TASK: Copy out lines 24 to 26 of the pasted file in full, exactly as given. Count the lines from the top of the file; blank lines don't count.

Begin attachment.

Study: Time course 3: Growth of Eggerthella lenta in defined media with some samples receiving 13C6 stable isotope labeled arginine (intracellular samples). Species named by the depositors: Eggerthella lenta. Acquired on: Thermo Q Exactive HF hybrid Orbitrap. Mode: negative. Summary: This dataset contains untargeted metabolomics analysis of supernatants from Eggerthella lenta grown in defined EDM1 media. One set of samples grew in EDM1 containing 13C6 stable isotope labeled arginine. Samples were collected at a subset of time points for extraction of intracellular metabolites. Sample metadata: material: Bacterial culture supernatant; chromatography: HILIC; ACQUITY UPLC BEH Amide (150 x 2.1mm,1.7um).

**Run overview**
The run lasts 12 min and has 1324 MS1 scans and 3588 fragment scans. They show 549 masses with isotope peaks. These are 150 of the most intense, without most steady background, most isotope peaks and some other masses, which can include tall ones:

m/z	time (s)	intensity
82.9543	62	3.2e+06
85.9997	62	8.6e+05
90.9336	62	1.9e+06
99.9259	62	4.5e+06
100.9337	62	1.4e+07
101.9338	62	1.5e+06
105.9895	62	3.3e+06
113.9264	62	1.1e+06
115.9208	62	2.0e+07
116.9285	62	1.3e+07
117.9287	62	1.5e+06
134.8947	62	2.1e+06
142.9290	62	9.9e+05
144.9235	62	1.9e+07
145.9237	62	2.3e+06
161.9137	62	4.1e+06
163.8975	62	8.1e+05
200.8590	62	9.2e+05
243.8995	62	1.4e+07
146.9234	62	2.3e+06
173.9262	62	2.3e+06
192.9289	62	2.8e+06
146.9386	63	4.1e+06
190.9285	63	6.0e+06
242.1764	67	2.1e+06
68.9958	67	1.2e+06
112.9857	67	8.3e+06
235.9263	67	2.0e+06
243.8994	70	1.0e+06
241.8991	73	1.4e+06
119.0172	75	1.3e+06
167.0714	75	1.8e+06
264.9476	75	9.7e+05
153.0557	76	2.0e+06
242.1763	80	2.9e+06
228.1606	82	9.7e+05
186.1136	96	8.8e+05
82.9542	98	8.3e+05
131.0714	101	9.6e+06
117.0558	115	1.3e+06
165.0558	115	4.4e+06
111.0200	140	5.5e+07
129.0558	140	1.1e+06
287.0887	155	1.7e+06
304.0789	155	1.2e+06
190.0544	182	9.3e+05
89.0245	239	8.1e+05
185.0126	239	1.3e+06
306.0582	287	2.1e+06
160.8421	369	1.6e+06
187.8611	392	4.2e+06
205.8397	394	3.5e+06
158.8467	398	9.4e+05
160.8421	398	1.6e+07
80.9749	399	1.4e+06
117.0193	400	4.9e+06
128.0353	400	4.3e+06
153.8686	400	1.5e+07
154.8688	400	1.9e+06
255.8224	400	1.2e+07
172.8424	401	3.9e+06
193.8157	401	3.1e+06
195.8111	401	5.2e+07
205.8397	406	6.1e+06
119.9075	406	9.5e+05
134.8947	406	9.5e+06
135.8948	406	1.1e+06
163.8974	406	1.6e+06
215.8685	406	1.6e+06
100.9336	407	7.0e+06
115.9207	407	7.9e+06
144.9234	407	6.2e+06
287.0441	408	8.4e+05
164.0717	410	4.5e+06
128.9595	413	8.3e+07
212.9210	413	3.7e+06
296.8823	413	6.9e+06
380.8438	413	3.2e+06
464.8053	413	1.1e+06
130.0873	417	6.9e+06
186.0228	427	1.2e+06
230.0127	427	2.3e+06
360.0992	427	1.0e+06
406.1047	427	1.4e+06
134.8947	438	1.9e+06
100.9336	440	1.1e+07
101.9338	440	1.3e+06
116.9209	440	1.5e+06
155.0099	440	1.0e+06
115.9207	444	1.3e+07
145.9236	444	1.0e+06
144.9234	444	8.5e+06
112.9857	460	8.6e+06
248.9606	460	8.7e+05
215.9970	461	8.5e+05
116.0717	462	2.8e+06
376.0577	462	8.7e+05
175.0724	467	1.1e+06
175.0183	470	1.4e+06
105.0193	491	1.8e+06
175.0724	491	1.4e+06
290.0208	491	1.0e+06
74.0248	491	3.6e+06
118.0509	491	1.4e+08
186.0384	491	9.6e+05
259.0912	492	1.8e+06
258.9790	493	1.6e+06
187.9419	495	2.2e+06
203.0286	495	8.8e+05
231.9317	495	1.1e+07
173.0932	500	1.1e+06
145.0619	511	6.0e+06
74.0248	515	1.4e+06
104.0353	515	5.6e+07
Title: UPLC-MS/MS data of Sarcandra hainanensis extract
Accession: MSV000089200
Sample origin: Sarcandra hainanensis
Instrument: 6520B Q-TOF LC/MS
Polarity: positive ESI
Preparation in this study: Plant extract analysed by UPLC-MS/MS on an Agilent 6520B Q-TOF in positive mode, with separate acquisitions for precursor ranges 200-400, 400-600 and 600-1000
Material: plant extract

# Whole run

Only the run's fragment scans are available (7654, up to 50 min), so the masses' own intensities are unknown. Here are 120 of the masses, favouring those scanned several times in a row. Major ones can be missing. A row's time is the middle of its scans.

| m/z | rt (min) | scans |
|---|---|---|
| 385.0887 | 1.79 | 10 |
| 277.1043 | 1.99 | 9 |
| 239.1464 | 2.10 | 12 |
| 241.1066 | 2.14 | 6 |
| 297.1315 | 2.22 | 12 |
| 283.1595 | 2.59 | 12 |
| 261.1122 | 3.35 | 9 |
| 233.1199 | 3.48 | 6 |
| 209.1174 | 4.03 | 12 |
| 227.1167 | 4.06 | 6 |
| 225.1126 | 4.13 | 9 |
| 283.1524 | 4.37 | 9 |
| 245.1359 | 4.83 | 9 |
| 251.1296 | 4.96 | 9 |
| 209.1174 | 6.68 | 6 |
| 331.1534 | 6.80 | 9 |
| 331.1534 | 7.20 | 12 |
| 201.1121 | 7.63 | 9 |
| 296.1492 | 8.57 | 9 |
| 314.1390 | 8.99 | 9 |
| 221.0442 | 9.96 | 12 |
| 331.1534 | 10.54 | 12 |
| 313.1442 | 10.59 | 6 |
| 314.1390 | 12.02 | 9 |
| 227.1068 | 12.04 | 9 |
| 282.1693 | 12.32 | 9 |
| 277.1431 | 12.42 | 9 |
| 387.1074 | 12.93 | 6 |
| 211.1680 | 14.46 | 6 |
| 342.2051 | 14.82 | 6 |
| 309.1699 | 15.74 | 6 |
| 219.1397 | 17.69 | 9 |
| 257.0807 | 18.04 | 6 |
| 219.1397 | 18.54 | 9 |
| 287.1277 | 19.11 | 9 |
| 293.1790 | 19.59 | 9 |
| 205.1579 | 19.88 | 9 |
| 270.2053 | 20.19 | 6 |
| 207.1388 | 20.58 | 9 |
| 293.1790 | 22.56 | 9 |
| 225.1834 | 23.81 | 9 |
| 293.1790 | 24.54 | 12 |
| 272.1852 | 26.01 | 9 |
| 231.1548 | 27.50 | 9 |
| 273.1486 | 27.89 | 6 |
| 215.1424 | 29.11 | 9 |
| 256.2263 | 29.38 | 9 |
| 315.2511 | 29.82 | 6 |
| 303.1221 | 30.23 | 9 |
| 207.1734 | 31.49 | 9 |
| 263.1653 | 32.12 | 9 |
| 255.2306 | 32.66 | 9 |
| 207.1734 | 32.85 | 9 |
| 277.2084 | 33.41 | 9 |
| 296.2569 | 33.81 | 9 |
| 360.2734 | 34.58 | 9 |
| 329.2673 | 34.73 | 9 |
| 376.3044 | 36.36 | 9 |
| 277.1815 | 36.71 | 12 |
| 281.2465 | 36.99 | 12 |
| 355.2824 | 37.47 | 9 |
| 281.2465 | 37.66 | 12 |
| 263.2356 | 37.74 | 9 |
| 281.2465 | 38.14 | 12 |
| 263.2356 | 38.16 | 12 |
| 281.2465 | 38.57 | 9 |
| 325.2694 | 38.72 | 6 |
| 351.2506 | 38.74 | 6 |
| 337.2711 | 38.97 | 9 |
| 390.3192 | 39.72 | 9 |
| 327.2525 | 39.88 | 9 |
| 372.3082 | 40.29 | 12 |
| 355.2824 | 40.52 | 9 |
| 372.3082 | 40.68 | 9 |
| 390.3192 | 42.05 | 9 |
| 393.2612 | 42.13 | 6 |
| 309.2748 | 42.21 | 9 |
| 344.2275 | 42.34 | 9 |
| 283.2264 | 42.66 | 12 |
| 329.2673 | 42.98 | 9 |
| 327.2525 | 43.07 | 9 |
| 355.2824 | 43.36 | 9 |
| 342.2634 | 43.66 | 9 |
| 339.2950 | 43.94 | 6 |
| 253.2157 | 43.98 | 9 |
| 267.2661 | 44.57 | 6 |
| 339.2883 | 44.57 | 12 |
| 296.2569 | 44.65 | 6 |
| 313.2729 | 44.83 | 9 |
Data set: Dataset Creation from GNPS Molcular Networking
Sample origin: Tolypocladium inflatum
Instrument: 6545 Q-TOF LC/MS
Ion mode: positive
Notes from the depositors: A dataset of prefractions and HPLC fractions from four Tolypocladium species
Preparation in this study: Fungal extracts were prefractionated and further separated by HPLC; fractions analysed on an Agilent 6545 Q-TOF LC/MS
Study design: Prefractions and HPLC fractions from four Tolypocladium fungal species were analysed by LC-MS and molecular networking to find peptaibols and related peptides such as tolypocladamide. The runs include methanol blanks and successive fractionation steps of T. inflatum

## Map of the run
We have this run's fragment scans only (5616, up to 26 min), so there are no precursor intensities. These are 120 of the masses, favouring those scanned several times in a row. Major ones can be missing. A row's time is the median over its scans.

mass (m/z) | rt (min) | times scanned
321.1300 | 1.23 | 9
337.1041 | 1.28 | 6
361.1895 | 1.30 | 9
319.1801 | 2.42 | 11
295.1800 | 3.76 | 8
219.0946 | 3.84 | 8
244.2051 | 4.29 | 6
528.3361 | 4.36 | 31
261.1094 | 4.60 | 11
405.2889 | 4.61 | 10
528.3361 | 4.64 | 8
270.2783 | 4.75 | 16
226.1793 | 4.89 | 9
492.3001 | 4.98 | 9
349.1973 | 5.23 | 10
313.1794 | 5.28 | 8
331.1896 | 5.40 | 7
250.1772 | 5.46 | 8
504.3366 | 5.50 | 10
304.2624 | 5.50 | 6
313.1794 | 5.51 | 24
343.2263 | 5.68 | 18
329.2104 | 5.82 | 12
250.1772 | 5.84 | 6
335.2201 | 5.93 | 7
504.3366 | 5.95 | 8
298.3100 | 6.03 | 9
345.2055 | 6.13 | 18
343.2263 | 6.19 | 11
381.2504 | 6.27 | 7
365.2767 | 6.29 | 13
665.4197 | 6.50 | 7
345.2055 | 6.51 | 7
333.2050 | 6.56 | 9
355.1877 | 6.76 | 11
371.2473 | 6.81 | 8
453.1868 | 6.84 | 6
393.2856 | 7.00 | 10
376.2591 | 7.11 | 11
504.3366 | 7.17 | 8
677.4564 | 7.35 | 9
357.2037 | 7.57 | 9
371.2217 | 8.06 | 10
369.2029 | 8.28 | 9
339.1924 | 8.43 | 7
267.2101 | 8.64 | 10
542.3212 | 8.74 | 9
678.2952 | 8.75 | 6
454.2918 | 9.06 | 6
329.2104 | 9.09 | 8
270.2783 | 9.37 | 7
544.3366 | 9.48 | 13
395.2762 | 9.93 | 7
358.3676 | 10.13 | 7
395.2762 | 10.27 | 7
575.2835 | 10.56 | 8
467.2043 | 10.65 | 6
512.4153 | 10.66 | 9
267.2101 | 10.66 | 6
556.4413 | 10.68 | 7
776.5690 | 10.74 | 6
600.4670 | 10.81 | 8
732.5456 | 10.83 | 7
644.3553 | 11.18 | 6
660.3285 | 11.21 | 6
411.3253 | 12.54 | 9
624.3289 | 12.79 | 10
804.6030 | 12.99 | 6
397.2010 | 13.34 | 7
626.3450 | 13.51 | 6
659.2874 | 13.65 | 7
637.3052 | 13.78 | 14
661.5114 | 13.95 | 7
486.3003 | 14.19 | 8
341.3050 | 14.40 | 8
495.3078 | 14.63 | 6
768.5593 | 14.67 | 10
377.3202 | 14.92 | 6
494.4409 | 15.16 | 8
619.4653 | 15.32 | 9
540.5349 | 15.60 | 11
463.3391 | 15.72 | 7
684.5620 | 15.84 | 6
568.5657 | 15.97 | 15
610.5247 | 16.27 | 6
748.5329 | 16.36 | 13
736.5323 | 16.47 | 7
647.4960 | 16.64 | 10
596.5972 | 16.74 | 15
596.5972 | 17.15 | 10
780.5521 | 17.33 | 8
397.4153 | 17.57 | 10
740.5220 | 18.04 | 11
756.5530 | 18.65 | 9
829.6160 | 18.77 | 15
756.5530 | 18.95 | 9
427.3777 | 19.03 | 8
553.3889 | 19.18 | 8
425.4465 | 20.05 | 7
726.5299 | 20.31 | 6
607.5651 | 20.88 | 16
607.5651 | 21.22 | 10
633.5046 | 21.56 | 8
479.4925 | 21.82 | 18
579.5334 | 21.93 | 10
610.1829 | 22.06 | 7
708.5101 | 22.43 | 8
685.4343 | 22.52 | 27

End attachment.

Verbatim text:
146.9234	62	2.3e+06
173.9262	62	2.3e+06
192.9289	62	2.8e+06